Warning: This is a critique in process. The final verdict remains uncertain.

That's because I'm going to highlight an ongoing Dallas Morning News narrative series that launched Sunday with Part One and continued today with Part Two. The next installment is scheduled for Tuesday. I don't know exactly how many total chapters are planned.

But this much is already clear: There seems to be a strong religion angle to this in-depth project. The story focuses on a father whose teenage daughter and her boyfriend plotted 25 years ago to kill his wife — and did — and tried but failed to take his life.

Already, forgiveness has emerged as a major theme of the father's journey. But that angle remains largely unexplored.

"Betrayal" was the banner headline Sunday as the project opened with this dramatic scene:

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Religion news story of 2015? Epic Time cover on forgiveness in Charleston, S.C.

Religion news story of 2015? Epic Time cover on forgiveness in Charleston, S.C.

It's hard to know where to start in praising the Time magazine cover on the legacies of the nine believers lost at the Mother Emanuel AME Church in Charleston, S.C. This story sets out to let readers meet all of them, using the voices of those who survived and others touched by the glimpses of hell, and heaven, during that nine-minute massacre.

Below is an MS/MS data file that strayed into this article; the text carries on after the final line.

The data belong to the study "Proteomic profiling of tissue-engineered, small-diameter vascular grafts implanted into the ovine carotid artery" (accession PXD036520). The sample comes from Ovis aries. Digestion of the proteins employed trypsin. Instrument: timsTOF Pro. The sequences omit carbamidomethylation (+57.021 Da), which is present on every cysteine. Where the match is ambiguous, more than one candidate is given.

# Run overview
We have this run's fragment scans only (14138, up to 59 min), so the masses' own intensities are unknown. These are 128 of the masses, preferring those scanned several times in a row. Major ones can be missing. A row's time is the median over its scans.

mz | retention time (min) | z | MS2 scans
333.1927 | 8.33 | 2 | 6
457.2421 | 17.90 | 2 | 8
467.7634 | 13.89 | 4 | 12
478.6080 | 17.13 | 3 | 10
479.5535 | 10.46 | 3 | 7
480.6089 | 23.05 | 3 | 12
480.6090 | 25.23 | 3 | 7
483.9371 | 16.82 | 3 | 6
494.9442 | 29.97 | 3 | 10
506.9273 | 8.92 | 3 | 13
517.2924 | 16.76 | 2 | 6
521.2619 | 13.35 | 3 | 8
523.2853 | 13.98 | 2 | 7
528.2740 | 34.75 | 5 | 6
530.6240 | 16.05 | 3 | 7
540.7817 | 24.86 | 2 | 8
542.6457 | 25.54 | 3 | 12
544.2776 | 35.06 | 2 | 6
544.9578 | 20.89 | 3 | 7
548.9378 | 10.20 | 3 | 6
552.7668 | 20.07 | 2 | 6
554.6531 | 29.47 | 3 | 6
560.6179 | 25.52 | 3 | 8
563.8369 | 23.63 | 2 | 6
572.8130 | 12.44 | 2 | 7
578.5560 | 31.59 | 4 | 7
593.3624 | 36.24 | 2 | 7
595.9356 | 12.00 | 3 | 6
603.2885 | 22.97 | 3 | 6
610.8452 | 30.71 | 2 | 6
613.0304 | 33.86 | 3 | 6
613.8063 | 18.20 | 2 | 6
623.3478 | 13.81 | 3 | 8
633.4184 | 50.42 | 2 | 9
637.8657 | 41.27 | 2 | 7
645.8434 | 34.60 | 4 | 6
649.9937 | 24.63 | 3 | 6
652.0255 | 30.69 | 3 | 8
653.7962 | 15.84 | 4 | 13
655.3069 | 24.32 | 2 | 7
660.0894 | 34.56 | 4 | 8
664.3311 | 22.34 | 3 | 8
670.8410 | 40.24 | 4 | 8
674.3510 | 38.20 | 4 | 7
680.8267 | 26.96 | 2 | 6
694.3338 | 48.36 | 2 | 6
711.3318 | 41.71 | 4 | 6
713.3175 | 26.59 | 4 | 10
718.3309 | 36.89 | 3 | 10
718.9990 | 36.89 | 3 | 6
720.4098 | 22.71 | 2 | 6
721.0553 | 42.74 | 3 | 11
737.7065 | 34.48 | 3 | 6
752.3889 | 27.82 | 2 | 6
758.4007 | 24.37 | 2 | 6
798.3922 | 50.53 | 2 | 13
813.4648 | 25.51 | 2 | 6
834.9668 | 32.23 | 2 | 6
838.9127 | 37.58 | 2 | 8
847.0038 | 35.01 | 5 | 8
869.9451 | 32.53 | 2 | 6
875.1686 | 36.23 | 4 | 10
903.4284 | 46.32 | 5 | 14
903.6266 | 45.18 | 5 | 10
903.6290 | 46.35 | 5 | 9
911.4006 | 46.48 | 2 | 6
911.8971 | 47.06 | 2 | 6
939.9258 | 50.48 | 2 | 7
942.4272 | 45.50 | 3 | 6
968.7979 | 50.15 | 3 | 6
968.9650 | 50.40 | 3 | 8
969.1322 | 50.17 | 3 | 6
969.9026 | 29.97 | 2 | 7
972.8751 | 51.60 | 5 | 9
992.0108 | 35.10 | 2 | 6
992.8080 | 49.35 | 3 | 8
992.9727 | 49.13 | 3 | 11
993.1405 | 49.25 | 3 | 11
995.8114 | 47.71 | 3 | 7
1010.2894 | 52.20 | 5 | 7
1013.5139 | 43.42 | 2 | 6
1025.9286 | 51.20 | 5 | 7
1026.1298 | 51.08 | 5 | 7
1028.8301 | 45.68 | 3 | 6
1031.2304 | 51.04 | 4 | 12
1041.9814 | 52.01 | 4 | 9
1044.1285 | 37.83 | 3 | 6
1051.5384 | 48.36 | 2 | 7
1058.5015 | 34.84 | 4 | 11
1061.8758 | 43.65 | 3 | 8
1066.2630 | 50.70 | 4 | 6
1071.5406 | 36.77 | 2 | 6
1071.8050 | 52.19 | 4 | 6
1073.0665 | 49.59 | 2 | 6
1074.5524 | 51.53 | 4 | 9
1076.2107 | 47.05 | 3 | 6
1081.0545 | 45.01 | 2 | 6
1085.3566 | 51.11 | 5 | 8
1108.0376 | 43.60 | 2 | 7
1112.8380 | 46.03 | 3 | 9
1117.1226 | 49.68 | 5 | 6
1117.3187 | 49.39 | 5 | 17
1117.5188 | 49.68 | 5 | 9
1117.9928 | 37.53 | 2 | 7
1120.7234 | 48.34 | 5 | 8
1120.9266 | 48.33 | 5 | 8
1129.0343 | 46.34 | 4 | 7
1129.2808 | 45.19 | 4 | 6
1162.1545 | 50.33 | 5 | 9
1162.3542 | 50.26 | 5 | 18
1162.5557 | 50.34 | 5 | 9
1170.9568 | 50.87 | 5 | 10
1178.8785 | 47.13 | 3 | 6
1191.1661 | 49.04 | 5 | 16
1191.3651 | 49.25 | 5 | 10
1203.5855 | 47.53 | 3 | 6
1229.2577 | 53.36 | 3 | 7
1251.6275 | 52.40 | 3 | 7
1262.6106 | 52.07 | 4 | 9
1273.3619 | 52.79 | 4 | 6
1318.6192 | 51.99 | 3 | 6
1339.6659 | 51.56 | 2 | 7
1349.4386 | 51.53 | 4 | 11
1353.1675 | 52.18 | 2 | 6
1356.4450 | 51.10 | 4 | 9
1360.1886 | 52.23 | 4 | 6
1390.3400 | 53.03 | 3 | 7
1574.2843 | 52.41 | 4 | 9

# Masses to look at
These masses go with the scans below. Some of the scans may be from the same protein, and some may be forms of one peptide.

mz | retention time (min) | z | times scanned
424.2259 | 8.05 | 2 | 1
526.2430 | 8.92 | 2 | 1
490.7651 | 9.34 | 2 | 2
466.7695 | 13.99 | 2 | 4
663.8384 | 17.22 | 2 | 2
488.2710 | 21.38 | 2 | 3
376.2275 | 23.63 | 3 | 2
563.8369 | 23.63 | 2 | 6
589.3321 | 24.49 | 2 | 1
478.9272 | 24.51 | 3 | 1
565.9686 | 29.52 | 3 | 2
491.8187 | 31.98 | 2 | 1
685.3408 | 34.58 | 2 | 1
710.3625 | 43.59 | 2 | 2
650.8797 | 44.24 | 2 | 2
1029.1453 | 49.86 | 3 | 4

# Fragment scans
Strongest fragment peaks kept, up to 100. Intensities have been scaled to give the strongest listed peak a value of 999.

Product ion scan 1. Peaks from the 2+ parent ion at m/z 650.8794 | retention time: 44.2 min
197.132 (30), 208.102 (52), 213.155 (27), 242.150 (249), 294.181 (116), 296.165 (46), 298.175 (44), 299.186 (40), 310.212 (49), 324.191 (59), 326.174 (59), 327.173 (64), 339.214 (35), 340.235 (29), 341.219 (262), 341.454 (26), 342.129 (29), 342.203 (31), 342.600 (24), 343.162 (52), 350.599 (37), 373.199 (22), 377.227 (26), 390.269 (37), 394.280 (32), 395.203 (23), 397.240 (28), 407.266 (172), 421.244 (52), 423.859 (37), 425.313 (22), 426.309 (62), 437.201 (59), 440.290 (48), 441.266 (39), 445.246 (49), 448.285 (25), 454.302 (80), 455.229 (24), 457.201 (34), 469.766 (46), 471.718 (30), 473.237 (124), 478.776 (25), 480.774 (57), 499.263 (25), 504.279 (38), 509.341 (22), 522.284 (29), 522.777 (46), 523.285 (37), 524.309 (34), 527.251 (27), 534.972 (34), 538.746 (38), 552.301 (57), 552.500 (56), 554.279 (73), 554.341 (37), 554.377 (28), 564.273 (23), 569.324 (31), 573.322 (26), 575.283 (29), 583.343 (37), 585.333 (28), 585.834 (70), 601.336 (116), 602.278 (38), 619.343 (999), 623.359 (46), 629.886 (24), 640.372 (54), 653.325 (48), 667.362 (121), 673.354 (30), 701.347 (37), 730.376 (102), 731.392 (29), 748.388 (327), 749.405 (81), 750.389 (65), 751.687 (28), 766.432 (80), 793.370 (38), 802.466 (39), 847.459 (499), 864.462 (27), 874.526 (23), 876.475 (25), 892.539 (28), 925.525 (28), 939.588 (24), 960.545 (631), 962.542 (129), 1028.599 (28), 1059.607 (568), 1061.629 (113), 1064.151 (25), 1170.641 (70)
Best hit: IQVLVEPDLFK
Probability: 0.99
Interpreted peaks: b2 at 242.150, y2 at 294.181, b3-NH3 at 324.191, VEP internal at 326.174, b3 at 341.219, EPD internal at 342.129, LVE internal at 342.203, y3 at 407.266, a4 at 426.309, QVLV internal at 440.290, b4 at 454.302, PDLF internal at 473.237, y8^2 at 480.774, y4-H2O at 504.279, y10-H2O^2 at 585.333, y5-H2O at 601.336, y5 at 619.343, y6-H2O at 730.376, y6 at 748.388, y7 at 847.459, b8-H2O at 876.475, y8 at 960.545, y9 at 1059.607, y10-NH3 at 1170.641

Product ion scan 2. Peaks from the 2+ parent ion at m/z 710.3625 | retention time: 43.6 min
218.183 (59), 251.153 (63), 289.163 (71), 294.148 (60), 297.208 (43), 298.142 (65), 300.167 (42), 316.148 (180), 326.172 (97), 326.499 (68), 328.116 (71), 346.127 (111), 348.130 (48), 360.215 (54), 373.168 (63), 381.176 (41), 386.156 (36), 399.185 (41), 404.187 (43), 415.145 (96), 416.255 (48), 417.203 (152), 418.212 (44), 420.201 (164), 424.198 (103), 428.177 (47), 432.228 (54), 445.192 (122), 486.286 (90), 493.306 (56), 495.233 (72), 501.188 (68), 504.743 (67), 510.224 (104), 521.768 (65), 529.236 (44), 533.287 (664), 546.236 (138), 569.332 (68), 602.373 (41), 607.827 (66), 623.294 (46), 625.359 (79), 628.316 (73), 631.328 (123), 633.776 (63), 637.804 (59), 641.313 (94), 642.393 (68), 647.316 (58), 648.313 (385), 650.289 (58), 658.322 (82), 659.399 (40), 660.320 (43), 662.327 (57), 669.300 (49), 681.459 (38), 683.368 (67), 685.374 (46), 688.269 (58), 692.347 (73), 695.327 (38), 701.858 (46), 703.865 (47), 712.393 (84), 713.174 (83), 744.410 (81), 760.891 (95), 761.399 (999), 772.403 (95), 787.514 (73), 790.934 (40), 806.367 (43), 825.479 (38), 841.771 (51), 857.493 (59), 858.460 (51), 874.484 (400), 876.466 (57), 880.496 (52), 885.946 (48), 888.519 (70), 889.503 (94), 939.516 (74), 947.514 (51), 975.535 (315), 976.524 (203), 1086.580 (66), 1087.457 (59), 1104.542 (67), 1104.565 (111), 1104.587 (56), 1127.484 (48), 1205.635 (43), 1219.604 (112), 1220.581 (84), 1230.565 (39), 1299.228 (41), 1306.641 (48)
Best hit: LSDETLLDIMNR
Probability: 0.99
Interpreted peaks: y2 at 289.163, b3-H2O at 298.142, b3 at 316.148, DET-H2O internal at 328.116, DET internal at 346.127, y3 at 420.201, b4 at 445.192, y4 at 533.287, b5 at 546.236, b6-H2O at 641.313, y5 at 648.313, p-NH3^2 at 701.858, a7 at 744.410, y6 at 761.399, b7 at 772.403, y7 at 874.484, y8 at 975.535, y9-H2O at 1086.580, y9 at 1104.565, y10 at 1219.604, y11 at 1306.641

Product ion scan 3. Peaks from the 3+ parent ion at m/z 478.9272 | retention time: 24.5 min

It's true that the reporting team that produced "What it Takes to Forgive a Killer" -- David Von Drehle, with Jay Newton-Small and Maya Rhodan -- were given an extraordinary amount of space in which to paint this masterwork. When you start reading this, close the door for privacy and have some tissues ready -- especially if you watch the YouTube at the top of this post, which is referenced in the article.

In a way, the size of this article only raises the stakes. You see, forgiveness is a massive personal and theological subject and the goal of the article was to show that people are complex and that grace works in different lives at different paces. There are several theological perspectives to consider, and tons of biblical material to reference, with many places to stumble in handling the facts and the background. In a way, this article seems short, when one considers its ambition.

For me, as the son of a pastor in a Bible-driven tradition, the key is that this story focuses on a small circle of "Wednesday night" people, the ultra-faithful folks who end a long, long day by gathering with their shepherds for Bible study. This is not the Sunday morning crowd. If you were looking for the true believers, Wednesday night Bible study in Mother Emanuel is where you are going to find them.

At the heart of the story are three words, spoken by Nadine Collier, daughter of the fallen Ethel Lance,  to gunman Dylann Storm Roof. Sharon Risher is her sister. This is long, but essential:

“I forgive you.” Those three words reverberated through the courtroom and across the cable wires, down the fiber-optic lines, carried by invisible storms of ones and zeros that fill the air from cell tower to cell tower and magically cohere in the palms of our hands. They took the world by surprise.